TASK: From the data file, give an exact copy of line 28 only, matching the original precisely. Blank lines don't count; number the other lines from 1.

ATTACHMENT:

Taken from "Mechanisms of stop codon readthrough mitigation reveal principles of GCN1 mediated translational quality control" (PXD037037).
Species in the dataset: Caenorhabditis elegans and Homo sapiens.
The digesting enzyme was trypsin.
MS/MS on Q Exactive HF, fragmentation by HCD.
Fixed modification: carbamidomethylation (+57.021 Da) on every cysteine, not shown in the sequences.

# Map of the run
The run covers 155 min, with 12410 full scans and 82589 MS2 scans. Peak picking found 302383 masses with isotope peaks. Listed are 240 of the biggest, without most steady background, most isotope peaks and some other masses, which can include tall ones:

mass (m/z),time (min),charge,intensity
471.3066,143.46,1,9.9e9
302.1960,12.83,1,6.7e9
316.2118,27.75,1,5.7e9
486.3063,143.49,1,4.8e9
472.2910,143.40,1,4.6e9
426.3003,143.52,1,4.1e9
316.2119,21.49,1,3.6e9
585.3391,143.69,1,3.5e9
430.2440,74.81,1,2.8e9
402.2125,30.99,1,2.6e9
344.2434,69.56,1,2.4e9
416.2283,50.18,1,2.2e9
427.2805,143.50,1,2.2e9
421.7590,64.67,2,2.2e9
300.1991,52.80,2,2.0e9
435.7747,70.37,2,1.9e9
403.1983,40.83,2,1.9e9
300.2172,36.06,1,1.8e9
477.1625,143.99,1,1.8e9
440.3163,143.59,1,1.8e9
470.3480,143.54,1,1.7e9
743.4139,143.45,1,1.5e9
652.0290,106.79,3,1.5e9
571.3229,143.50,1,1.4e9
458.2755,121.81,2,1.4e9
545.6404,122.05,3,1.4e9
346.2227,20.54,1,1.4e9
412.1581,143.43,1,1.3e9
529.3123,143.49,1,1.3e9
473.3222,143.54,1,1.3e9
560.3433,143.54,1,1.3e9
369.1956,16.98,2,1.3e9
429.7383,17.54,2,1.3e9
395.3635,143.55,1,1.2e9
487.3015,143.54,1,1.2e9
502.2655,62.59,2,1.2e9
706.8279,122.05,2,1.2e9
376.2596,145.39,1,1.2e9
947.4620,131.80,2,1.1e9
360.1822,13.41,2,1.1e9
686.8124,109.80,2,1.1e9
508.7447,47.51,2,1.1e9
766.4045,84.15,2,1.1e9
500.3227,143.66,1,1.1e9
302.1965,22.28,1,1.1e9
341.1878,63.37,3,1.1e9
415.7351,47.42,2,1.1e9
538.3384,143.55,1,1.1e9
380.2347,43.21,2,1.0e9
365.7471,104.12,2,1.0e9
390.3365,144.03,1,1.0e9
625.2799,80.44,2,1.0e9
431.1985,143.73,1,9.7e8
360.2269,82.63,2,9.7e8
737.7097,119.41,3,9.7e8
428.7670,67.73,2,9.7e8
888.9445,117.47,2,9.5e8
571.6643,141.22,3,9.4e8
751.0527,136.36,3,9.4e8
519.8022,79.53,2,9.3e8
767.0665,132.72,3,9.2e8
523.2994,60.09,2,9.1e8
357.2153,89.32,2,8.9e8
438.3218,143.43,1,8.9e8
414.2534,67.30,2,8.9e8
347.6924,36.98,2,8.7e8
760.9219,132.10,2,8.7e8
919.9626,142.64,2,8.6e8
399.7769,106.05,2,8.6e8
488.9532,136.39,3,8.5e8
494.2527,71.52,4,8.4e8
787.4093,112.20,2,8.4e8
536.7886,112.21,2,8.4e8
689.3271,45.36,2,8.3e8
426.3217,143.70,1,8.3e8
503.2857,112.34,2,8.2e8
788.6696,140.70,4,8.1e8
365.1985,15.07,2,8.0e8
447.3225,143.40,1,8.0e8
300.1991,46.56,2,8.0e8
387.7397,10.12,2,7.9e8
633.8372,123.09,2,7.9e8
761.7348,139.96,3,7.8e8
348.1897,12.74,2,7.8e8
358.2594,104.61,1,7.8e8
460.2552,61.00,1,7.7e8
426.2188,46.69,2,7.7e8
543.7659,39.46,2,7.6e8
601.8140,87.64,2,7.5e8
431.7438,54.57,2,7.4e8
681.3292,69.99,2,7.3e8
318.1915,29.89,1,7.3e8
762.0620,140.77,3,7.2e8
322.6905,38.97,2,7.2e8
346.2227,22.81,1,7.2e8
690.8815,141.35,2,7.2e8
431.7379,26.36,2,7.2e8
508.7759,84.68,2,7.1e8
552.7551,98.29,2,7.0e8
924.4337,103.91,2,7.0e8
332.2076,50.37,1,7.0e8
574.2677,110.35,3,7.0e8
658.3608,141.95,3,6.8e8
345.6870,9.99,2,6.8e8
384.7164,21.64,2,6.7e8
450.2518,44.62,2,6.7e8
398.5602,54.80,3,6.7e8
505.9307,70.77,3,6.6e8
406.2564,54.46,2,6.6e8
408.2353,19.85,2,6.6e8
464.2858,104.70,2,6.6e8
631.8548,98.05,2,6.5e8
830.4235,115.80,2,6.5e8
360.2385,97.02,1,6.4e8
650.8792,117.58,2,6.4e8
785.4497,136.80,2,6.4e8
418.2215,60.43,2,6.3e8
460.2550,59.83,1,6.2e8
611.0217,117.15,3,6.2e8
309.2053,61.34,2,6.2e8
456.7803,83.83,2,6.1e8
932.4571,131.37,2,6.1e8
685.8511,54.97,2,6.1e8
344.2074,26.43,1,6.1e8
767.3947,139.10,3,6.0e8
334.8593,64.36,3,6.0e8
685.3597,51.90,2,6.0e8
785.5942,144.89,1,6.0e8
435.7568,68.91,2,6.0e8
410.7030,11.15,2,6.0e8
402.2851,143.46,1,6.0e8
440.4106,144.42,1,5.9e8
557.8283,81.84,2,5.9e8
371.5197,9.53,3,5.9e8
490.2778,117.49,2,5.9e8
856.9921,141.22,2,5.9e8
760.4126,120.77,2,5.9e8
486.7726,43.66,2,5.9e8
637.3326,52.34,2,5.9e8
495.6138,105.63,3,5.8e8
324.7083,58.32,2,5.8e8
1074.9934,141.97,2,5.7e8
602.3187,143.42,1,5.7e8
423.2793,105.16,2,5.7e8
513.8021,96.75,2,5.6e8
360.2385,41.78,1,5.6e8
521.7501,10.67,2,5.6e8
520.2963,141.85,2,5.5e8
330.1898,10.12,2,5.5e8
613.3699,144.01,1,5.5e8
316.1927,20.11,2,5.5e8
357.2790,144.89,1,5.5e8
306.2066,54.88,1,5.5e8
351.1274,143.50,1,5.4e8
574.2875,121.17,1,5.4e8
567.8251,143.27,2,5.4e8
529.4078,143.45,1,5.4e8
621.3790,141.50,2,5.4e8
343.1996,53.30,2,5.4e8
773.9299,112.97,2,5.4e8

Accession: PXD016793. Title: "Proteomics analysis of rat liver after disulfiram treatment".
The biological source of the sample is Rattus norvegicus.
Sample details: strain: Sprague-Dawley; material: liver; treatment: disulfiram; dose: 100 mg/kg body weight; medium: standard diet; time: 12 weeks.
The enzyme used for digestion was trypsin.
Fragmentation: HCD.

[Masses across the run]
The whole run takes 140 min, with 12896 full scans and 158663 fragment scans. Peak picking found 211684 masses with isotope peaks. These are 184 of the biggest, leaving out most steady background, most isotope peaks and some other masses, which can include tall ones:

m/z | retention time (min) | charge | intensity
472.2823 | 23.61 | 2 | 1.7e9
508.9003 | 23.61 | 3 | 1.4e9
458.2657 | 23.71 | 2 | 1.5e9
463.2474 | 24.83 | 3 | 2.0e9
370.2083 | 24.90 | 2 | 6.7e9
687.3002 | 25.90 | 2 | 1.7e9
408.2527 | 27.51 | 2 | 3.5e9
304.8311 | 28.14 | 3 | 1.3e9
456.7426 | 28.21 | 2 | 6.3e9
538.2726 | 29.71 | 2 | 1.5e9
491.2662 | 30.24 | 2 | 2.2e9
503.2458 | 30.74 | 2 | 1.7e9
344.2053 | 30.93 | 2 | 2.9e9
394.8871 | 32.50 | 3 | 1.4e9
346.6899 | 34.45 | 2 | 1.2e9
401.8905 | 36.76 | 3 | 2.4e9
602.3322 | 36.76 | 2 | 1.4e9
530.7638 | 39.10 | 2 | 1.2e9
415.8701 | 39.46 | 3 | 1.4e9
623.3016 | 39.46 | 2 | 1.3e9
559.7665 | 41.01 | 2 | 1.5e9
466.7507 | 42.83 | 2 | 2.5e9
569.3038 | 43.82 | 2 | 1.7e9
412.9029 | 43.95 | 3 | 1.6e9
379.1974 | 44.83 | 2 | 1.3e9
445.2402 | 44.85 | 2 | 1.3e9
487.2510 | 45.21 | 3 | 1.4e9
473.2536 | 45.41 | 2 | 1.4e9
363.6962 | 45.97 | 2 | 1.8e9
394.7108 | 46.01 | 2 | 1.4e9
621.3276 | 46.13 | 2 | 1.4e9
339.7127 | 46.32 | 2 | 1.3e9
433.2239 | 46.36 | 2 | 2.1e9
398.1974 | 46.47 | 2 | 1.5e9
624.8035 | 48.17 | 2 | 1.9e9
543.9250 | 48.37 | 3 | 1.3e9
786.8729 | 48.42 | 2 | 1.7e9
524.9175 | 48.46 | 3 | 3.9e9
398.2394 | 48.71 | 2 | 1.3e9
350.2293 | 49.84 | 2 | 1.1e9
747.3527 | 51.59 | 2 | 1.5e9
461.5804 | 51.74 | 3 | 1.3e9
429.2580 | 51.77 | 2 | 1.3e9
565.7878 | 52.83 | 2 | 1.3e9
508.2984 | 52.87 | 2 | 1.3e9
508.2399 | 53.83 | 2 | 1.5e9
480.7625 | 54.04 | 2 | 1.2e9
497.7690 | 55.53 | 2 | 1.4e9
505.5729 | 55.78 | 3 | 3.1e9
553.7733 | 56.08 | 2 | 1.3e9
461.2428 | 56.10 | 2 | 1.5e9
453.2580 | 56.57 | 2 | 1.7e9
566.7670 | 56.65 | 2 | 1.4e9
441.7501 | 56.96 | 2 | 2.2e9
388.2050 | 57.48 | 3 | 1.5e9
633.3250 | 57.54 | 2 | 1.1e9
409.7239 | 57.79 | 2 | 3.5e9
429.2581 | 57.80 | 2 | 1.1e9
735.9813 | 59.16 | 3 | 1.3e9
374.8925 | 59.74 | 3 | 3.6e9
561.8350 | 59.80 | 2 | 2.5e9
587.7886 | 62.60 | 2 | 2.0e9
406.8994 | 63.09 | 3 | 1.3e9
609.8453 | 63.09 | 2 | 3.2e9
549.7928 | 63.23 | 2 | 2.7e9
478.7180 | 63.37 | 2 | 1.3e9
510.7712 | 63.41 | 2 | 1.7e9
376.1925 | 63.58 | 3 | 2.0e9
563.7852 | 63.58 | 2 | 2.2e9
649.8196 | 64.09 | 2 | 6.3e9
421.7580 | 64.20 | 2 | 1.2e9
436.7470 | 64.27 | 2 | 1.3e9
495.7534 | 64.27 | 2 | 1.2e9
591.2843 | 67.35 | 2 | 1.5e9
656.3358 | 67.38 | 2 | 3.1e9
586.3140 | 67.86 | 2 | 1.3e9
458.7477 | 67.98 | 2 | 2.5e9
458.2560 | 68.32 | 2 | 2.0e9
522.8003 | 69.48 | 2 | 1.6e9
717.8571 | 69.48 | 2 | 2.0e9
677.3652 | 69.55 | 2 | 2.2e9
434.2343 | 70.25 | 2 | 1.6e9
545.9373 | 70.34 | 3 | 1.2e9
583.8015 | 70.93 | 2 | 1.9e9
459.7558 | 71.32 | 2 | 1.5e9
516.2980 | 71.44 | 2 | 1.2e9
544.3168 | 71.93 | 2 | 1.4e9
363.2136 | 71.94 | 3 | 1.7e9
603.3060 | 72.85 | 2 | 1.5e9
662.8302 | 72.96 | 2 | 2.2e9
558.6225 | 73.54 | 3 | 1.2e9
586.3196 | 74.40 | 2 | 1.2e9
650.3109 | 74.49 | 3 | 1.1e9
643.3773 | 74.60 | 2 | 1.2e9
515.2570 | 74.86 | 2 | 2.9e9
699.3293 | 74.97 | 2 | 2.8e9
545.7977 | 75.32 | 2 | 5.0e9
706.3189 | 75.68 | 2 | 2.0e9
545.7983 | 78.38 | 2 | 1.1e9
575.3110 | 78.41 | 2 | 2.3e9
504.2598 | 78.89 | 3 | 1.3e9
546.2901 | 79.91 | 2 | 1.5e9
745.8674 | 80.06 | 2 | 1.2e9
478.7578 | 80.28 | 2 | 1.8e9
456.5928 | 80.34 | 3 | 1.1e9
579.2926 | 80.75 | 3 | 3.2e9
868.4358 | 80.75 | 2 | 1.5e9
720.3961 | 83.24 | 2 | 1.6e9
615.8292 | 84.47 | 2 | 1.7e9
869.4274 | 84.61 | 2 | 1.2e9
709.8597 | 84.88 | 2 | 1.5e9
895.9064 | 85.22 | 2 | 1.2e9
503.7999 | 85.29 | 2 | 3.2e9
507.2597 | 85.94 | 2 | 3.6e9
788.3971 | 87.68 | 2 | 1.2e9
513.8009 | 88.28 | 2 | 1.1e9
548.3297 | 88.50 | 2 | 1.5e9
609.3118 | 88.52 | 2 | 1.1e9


440.3163,143.59,1,1.8e9